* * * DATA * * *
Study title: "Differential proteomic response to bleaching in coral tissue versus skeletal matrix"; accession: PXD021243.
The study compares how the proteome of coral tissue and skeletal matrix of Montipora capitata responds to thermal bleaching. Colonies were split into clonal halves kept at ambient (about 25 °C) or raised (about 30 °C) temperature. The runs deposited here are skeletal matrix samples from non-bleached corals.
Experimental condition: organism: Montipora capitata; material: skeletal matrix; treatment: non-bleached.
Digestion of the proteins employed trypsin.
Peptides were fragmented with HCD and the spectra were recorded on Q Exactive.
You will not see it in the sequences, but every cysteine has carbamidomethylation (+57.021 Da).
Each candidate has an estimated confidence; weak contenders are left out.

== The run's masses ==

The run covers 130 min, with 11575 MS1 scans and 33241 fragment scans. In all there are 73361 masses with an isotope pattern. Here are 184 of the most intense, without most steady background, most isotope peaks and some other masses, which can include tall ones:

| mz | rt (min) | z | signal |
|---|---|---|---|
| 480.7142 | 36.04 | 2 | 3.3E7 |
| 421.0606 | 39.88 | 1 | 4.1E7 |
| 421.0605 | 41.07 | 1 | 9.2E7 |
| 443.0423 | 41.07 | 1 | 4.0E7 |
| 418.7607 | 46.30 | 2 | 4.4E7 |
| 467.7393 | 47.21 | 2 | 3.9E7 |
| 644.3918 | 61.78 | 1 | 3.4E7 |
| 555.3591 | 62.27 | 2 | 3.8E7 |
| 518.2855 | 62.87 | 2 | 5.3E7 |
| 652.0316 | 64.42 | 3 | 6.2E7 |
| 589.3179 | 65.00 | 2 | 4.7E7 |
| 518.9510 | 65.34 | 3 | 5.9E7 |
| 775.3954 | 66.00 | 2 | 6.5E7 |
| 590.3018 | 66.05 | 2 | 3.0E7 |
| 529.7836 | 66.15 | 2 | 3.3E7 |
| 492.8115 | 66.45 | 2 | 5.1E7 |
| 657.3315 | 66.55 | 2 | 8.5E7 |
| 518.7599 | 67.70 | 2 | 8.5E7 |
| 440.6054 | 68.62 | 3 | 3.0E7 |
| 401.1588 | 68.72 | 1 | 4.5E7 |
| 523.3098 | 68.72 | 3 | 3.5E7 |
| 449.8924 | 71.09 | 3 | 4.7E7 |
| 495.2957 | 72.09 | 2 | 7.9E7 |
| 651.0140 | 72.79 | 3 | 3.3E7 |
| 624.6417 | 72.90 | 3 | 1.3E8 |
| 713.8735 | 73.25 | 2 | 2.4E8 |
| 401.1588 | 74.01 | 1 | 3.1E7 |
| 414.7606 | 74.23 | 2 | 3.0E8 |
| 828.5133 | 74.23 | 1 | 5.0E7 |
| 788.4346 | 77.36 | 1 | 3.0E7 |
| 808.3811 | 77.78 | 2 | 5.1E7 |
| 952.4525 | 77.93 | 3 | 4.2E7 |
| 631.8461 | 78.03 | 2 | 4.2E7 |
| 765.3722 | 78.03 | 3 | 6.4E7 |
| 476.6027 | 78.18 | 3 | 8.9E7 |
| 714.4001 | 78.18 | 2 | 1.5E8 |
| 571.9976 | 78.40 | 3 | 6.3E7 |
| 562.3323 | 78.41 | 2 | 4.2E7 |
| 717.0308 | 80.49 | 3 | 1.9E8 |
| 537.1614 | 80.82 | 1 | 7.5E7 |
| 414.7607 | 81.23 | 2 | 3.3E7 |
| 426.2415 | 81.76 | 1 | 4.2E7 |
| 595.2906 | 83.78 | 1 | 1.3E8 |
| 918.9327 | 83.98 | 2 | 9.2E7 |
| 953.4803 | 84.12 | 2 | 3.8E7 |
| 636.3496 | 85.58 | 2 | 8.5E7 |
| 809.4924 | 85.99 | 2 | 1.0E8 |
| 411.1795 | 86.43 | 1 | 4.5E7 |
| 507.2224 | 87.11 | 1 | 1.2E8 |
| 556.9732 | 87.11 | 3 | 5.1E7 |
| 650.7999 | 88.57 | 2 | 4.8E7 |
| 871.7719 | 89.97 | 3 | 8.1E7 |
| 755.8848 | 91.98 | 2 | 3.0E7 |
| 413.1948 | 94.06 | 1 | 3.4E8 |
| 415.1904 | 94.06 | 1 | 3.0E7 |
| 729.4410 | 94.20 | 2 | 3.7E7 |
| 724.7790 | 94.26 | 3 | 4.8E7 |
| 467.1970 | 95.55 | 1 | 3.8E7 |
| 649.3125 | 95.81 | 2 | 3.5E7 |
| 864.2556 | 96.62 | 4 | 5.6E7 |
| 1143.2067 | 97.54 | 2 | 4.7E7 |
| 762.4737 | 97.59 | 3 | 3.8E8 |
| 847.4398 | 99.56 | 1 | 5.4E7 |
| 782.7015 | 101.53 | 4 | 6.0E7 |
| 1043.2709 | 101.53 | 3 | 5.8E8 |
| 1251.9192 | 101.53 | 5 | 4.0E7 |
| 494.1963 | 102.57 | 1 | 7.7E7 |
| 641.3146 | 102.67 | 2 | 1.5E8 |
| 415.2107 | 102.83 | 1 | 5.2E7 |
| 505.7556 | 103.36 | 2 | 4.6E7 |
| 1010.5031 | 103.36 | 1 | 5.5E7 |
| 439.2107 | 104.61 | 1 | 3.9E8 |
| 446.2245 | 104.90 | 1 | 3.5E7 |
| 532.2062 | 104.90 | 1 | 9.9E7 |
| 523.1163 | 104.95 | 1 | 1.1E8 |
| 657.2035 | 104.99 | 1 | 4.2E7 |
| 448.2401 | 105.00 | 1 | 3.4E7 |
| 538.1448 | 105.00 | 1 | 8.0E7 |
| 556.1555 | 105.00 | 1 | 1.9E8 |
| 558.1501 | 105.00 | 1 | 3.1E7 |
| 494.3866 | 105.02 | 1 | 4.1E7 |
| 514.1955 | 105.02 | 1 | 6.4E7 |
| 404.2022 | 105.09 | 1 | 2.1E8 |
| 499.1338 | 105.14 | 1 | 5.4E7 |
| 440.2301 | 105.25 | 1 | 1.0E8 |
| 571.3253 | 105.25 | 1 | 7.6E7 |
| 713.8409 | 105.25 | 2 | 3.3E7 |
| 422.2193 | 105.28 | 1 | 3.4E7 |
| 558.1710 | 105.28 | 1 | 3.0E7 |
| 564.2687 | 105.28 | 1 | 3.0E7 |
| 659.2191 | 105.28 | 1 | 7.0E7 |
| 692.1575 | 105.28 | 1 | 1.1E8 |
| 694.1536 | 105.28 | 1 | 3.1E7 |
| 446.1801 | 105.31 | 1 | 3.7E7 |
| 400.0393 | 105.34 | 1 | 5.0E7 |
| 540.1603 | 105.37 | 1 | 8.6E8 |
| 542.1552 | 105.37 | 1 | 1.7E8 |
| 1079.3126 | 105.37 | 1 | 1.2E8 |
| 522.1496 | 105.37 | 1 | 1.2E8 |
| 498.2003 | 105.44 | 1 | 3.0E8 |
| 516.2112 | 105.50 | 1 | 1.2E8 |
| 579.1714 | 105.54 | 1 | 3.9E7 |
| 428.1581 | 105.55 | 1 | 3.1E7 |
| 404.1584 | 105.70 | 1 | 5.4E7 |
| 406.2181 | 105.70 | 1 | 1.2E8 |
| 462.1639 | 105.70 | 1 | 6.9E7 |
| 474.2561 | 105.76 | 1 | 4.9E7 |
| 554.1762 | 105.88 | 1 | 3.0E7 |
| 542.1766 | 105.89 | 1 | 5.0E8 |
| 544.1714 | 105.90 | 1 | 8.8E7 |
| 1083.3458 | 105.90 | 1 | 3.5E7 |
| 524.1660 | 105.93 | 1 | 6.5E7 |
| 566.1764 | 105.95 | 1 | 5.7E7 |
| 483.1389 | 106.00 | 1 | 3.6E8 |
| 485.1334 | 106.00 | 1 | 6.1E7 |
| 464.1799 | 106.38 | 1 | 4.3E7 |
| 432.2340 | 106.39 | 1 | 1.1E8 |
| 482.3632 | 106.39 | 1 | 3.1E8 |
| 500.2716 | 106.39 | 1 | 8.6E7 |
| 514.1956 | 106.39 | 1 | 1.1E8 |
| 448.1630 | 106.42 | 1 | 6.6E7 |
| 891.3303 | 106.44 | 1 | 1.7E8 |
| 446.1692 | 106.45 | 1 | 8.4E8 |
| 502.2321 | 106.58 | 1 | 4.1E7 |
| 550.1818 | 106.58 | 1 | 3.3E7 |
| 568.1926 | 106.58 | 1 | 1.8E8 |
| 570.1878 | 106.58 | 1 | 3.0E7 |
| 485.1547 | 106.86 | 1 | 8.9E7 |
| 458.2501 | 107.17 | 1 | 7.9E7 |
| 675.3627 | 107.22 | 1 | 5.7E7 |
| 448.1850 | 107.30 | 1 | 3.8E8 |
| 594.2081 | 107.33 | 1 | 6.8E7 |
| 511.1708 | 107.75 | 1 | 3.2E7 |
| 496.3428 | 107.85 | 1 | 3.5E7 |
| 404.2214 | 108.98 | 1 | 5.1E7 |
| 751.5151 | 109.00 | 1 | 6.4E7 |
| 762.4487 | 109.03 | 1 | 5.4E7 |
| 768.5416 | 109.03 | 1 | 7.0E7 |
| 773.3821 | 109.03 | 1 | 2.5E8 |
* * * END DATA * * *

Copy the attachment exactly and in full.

Study title: "Differential proteomic response to bleaching in coral tissue versus skeletal matrix"; accession: PXD021243.
The study compares how the proteome of coral tissue and skeletal matrix of Montipora capitata responds to thermal bleaching. Colonies were split into clonal halves kept at ambient (about 25 °C) or raised (about 30 °C) temperature. The runs deposited here are skeletal matrix samples from non-bleached corals.
Experimental condition: organism: Montipora capitata; material: skeletal matrix; treatment: non-bleached.
Digestion of the proteins employed trypsin.
Peptides were fragmented with HCD and the spectra were recorded on Q Exactive.
You will not see it in the sequences, but every cysteine has carbamidomethylation (+57.021 Da).
Each candidate has an estimated confidence; weak contenders are left out.

== The run's masses ==

The run covers 130 min, with 11575 MS1 scans and 33241 fragment scans. In all there are 73361 masses with an isotope pattern. Here are 184 of the most intense, without most steady background, most isotope peaks and some other masses, which can include tall ones:

| mz | rt (min) | z | signal |
|---|---|---|---|
| 480.7142 | 36.04 | 2 | 3.3E7 |
| 421.0606 | 39.88 | 1 | 4.1E7 |
| 421.0605 | 41.07 | 1 | 9.2E7 |
| 443.0423 | 41.07 | 1 | 4.0E7 |
| 418.7607 | 46.30 | 2 | 4.4E7 |
| 467.7393 | 47.21 | 2 | 3.9E7 |
| 644.3918 | 61.78 | 1 | 3.4E7 |
| 555.3591 | 62.27 | 2 | 3.8E7 |
| 518.2855 | 62.87 | 2 | 5.3E7 |
| 652.0316 | 64.42 | 3 | 6.2E7 |
| 589.3179 | 65.00 | 2 | 4.7E7 |
| 518.9510 | 65.34 | 3 | 5.9E7 |
| 775.3954 | 66.00 | 2 | 6.5E7 |
| 590.3018 | 66.05 | 2 | 3.0E7 |
| 529.7836 | 66.15 | 2 | 3.3E7 |
| 492.8115 | 66.45 | 2 | 5.1E7 |
| 657.3315 | 66.55 | 2 | 8.5E7 |
| 518.7599 | 67.70 | 2 | 8.5E7 |
| 440.6054 | 68.62 | 3 | 3.0E7 |
| 401.1588 | 68.72 | 1 | 4.5E7 |
| 523.3098 | 68.72 | 3 | 3.5E7 |
| 449.8924 | 71.09 | 3 | 4.7E7 |
| 495.2957 | 72.09 | 2 | 7.9E7 |
| 651.0140 | 72.79 | 3 | 3.3E7 |
| 624.6417 | 72.90 | 3 | 1.3E8 |
| 713.8735 | 73.25 | 2 | 2.4E8 |
| 401.1588 | 74.01 | 1 | 3.1E7 |
| 414.7606 | 74.23 | 2 | 3.0E8 |
| 828.5133 | 74.23 | 1 | 5.0E7 |
| 788.4346 | 77.36 | 1 | 3.0E7 |
| 808.3811 | 77.78 | 2 | 5.1E7 |
| 952.4525 | 77.93 | 3 | 4.2E7 |
| 631.8461 | 78.03 | 2 | 4.2E7 |
| 765.3722 | 78.03 | 3 | 6.4E7 |
| 476.6027 | 78.18 | 3 | 8.9E7 |
| 714.4001 | 78.18 | 2 | 1.5E8 |
| 571.9976 | 78.40 | 3 | 6.3E7 |
| 562.3323 | 78.41 | 2 | 4.2E7 |
| 717.0308 | 80.49 | 3 | 1.9E8 |
| 537.1614 | 80.82 | 1 | 7.5E7 |
| 414.7607 | 81.23 | 2 | 3.3E7 |
| 426.2415 | 81.76 | 1 | 4.2E7 |
| 595.2906 | 83.78 | 1 | 1.3E8 |
| 918.9327 | 83.98 | 2 | 9.2E7 |
| 953.4803 | 84.12 | 2 | 3.8E7 |
| 636.3496 | 85.58 | 2 | 8.5E7 |
| 809.4924 | 85.99 | 2 | 1.0E8 |
| 411.1795 | 86.43 | 1 | 4.5E7 |
| 507.2224 | 87.11 | 1 | 1.2E8 |
| 556.9732 | 87.11 | 3 | 5.1E7 |
| 650.7999 | 88.57 | 2 | 4.8E7 |
| 871.7719 | 89.97 | 3 | 8.1E7 |
| 755.8848 | 91.98 | 2 | 3.0E7 |
| 413.1948 | 94.06 | 1 | 3.4E8 |
| 415.1904 | 94.06 | 1 | 3.0E7 |
| 729.4410 | 94.20 | 2 | 3.7E7 |
| 724.7790 | 94.26 | 3 | 4.8E7 |
| 467.1970 | 95.55 | 1 | 3.8E7 |
| 649.3125 | 95.81 | 2 | 3.5E7 |
| 864.2556 | 96.62 | 4 | 5.6E7 |
| 1143.2067 | 97.54 | 2 | 4.7E7 |
| 762.4737 | 97.59 | 3 | 3.8E8 |
| 847.4398 | 99.56 | 1 | 5.4E7 |
| 782.7015 | 101.53 | 4 | 6.0E7 |
| 1043.2709 | 101.53 | 3 | 5.8E8 |
| 1251.9192 | 101.53 | 5 | 4.0E7 |
| 494.1963 | 102.57 | 1 | 7.7E7 |
| 641.3146 | 102.67 | 2 | 1.5E8 |
| 415.2107 | 102.83 | 1 | 5.2E7 |
| 505.7556 | 103.36 | 2 | 4.6E7 |
| 1010.5031 | 103.36 | 1 | 5.5E7 |
| 439.2107 | 104.61 | 1 | 3.9E8 |
| 446.2245 | 104.90 | 1 | 3.5E7 |
| 532.2062 | 104.90 | 1 | 9.9E7 |
| 523.1163 | 104.95 | 1 | 1.1E8 |
| 657.2035 | 104.99 | 1 | 4.2E7 |
| 448.2401 | 105.00 | 1 | 3.4E7 |
| 538.1448 | 105.00 | 1 | 8.0E7 |
| 556.1555 | 105.00 | 1 | 1.9E8 |
| 558.1501 | 105.00 | 1 | 3.1E7 |
| 494.3866 | 105.02 | 1 | 4.1E7 |
| 514.1955 | 105.02 | 1 | 6.4E7 |
| 404.2022 | 105.09 | 1 | 2.1E8 |
| 499.1338 | 105.14 | 1 | 5.4E7 |
| 440.2301 | 105.25 | 1 | 1.0E8 |
| 571.3253 | 105.25 | 1 | 7.6E7 |
| 713.8409 | 105.25 | 2 | 3.3E7 |
| 422.2193 | 105.28 | 1 | 3.4E7 |
| 558.1710 | 105.28 | 1 | 3.0E7 |
| 564.2687 | 105.28 | 1 | 3.0E7 |
| 659.2191 | 105.28 | 1 | 7.0E7 |
| 692.1575 | 105.28 | 1 | 1.1E8 |
| 694.1536 | 105.28 | 1 | 3.1E7 |
| 446.1801 | 105.31 | 1 | 3.7E7 |
| 400.0393 | 105.34 | 1 | 5.0E7 |
| 540.1603 | 105.37 | 1 | 8.6E8 |
| 542.1552 | 105.37 | 1 | 1.7E8 |
| 1079.3126 | 105.37 | 1 | 1.2E8 |
| 522.1496 | 105.37 | 1 | 1.2E8 |
| 498.2003 | 105.44 | 1 | 3.0E8 |
| 516.2112 | 105.50 | 1 | 1.2E8 |
| 579.1714 | 105.54 | 1 | 3.9E7 |
| 428.1581 | 105.55 | 1 | 3.1E7 |
| 404.1584 | 105.70 | 1 | 5.4E7 |
| 406.2181 | 105.70 | 1 | 1.2E8 |
| 462.1639 | 105.70 | 1 | 6.9E7 |
| 474.2561 | 105.76 | 1 | 4.9E7 |
| 554.1762 | 105.88 | 1 | 3.0E7 |
| 542.1766 | 105.89 | 1 | 5.0E8 |
| 544.1714 | 105.90 | 1 | 8.8E7 |
| 1083.3458 | 105.90 | 1 | 3.5E7 |
| 524.1660 | 105.93 | 1 | 6.5E7 |
| 566.1764 | 105.95 | 1 | 5.7E7 |
| 483.1389 | 106.00 | 1 | 3.6E8 |
| 485.1334 | 106.00 | 1 | 6.1E7 |
| 464.1799 | 106.38 | 1 | 4.3E7 |
| 432.2340 | 106.39 | 1 | 1.1E8 |
| 482.3632 | 106.39 | 1 | 3.1E8 |
| 500.2716 | 106.39 | 1 | 8.6E7 |
| 514.1956 | 106.39 | 1 | 1.1E8 |
| 448.1630 | 106.42 | 1 | 6.6E7 |
| 891.3303 | 106.44 | 1 | 1.7E8 |
| 446.1692 | 106.45 | 1 | 8.4E8 |
| 502.2321 | 106.58 | 1 | 4.1E7 |
| 550.1818 | 106.58 | 1 | 3.3E7 |
| 568.1926 | 106.58 | 1 | 1.8E8 |
| 570.1878 | 106.58 | 1 | 3.0E7 |
| 485.1547 | 106.86 | 1 | 8.9E7 |
| 458.2501 | 107.17 | 1 | 7.9E7 |
| 675.3627 | 107.22 | 1 | 5.7E7 |
| 448.1850 | 107.30 | 1 | 3.8E8 |
| 594.2081 | 107.33 | 1 | 6.8E7 |
| 511.1708 | 107.75 | 1 | 3.2E7 |
| 496.3428 | 107.85 | 1 | 3.5E7 |
| 404.2214 | 108.98 | 1 | 5.1E7 |
| 751.5151 | 109.00 | 1 | 6.4E7 |
| 762.4487 | 109.03 | 1 | 5.4E7 |
| 768.5416 | 109.03 | 1 | 7.0E7 |
| 773.3821 | 109.03 | 1 | 2.5E8 |